February 6, 2012
European leaders maintained pressure on Greece to accept terms demanded by international lenders during a weekend of talks to avert a financial collapse.
Interim Greek Prime Minister Lucas Papademos struck a tentative deal with party leaders to boost economic competitiveness and extend spending cuts after euro-area finance chiefs told them an increase in the 130 billion-euro ($170 billion) aid package wasn’t forthcoming.
“If we determine that it’s all going wrong in Greece, then there won’t be a new program -- and that means in March you’ll have a declaration of bankruptcy,” Luxembourg’s Jean-Claude Juncker, who chairs euro finance meetings, told Der Spiegel magazine in an interview published yesterday.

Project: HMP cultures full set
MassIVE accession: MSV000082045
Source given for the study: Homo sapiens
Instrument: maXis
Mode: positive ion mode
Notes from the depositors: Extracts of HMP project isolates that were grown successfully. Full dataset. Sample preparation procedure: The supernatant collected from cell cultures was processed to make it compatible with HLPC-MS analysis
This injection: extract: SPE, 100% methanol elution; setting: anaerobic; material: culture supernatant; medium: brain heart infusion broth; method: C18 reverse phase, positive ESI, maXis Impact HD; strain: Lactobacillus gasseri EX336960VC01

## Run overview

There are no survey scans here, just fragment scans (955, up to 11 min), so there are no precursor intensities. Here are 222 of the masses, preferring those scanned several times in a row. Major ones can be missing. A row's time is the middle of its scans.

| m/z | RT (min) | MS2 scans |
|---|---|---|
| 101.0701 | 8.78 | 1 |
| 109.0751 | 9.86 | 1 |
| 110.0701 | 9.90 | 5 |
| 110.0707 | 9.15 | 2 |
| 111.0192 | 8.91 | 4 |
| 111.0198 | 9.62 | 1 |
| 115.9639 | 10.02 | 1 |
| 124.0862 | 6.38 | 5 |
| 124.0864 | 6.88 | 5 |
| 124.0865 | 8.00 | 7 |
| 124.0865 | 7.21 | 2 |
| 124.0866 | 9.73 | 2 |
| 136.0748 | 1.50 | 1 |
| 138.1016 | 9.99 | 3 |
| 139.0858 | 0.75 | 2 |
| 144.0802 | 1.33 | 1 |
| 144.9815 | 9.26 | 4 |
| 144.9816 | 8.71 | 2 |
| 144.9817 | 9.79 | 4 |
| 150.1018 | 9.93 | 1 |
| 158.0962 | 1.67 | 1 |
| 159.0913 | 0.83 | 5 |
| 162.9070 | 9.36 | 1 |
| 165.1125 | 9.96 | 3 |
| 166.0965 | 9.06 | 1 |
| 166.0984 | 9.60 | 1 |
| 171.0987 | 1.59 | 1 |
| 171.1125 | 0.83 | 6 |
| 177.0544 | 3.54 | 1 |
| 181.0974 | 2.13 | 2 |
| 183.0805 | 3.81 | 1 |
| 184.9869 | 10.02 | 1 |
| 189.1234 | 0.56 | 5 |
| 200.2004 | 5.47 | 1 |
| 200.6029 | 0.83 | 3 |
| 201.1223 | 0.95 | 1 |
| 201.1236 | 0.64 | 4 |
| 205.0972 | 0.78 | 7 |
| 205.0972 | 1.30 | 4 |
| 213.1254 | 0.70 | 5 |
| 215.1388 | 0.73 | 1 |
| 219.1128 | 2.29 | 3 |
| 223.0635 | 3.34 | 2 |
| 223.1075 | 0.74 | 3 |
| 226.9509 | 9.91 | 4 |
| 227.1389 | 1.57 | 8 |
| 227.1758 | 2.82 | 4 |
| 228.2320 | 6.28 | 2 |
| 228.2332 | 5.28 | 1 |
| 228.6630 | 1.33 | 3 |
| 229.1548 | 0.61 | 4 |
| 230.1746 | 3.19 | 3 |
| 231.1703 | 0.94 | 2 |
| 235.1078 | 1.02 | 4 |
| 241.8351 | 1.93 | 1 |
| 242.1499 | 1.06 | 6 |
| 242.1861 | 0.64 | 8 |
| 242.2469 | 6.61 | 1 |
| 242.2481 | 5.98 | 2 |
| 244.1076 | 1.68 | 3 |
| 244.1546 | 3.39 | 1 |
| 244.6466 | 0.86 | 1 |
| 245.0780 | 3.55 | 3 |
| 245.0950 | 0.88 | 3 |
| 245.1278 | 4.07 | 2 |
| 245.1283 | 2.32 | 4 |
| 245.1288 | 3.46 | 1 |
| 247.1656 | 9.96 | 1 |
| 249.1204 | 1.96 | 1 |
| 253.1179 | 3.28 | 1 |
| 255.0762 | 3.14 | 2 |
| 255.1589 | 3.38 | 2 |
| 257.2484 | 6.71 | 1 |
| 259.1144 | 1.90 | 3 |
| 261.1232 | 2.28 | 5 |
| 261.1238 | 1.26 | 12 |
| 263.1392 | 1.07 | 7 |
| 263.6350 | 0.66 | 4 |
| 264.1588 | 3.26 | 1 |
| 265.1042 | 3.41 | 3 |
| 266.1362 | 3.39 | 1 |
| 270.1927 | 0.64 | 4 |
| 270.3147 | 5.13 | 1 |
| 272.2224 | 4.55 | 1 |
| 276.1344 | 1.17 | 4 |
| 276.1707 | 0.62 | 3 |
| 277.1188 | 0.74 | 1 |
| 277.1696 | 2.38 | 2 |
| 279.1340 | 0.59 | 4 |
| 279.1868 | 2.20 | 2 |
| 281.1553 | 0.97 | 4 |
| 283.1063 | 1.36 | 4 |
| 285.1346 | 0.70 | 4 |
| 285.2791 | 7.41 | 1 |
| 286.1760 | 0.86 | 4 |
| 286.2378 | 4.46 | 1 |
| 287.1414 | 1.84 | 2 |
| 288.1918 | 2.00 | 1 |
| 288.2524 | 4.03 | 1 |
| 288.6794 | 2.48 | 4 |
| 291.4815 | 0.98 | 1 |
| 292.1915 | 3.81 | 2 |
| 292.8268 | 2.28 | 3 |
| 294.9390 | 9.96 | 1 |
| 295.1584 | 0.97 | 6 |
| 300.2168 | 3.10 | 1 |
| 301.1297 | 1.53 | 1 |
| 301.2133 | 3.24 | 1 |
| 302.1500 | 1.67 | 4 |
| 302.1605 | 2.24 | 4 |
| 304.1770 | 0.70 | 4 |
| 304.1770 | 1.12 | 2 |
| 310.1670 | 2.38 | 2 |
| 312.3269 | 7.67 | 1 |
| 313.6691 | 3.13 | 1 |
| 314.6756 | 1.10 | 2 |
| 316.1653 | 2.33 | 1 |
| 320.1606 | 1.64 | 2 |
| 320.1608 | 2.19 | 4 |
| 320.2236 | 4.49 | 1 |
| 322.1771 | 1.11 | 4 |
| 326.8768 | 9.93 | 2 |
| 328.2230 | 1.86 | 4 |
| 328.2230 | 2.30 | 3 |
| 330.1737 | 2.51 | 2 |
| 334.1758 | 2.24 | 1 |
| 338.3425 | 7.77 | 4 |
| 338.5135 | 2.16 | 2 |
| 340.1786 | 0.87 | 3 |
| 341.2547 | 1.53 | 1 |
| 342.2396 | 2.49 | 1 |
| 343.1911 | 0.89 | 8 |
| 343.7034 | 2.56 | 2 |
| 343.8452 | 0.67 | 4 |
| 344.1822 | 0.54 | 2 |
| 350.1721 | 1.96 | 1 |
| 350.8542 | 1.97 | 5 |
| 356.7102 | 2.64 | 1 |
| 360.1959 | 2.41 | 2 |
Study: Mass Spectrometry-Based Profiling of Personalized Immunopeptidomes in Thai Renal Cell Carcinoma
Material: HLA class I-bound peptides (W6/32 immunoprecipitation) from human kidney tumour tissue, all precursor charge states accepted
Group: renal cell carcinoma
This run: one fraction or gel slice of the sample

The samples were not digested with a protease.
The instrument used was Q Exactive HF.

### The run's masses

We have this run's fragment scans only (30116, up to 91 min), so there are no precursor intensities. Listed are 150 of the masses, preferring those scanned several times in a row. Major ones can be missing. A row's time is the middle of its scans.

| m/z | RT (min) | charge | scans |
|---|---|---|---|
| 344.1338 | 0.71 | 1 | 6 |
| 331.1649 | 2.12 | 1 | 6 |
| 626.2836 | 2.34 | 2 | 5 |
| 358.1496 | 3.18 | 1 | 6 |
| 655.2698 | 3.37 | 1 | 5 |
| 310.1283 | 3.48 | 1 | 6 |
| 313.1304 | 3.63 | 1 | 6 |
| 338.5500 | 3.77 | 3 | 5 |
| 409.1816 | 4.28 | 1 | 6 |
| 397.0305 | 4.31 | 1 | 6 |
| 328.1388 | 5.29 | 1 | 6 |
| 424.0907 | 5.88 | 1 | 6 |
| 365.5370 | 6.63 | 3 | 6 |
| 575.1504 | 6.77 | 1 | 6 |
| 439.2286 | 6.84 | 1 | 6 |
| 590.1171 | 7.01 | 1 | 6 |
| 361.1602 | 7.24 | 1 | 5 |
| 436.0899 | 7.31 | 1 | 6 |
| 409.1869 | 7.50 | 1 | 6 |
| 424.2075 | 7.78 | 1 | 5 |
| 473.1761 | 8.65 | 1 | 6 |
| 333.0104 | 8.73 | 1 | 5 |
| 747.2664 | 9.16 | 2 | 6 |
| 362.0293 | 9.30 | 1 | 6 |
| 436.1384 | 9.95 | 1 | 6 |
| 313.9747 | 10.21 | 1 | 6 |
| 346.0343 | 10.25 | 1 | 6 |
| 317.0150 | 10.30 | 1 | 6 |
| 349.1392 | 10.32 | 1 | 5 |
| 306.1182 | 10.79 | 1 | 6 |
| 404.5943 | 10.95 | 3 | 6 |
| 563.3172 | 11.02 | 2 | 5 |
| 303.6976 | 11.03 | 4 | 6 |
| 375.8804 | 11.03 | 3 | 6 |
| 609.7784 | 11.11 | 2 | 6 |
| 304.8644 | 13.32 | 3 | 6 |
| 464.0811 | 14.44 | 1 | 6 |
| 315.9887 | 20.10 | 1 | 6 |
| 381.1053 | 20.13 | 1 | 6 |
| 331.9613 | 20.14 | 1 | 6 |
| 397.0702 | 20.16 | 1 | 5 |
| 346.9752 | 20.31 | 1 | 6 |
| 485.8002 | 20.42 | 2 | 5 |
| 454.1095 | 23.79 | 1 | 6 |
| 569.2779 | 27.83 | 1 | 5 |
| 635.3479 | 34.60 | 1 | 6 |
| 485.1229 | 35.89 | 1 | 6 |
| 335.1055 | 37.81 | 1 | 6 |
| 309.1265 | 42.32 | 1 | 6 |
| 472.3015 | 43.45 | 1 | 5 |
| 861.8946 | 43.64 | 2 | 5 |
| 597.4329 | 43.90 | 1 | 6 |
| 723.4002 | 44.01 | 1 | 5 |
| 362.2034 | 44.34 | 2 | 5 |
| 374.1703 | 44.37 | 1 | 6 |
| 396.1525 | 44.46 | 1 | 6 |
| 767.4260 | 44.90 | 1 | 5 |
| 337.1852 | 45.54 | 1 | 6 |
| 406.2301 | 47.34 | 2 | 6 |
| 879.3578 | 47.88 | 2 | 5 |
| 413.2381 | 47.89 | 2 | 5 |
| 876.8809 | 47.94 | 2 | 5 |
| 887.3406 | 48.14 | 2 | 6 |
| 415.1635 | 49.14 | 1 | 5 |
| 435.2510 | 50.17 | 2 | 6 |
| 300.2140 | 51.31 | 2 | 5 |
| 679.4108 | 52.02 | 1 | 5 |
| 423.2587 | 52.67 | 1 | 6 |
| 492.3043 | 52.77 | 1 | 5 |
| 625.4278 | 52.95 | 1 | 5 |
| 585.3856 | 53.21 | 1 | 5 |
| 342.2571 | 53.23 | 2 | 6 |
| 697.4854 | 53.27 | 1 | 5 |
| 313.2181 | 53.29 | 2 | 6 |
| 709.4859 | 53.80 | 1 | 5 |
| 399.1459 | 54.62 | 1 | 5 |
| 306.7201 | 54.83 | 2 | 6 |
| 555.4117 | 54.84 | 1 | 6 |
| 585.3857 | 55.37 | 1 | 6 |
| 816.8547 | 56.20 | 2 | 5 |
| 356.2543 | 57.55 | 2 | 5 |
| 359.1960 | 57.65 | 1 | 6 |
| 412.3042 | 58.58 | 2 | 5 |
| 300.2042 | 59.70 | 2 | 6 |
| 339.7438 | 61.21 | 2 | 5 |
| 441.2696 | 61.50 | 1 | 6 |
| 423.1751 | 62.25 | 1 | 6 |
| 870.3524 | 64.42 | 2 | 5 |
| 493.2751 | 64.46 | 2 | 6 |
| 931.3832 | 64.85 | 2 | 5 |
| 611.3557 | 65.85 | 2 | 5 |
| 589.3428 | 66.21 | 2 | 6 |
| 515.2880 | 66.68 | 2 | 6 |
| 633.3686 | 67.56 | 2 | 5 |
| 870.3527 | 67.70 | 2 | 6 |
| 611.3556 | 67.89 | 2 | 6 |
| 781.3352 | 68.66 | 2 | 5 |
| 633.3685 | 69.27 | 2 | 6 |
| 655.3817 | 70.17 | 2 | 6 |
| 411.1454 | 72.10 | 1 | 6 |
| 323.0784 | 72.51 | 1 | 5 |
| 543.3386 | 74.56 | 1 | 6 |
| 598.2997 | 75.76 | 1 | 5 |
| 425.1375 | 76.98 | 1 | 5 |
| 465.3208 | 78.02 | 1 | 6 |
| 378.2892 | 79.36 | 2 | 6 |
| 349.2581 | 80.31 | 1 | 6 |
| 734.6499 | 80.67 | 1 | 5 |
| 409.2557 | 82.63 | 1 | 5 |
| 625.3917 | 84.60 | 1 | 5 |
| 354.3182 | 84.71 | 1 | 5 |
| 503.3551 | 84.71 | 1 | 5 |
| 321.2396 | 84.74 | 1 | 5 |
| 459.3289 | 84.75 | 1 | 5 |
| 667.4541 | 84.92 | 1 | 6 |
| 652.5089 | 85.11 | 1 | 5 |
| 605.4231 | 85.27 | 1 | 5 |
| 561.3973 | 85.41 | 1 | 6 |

The effort to keep Greece from tumbling into default presents what Deutsche Bank AG (DBK) Chief Executive Officer Josef Ackermann this weekend called a “make or break” moment. While Greek leaders reached their framework agreement yesterday, New Democracy leader Antonis Samaras said he would “fight” demands made by the so-called troika of international creditors that could deepen a recession.
The leaders in Athens will meet today aiming to complete an accord as international creditors imposed an 11 a.m. deadline in Athens for a final deal. Greek Finance Minister Evangelos Venizelos told reporters Feb. 4 that negotiations in Athens for more funding hung “on a razor’s edge.” In Paris, German Chancellor Angela Merkel and French President Nicolas Sarkozy meet today for a joint Cabinet meeting.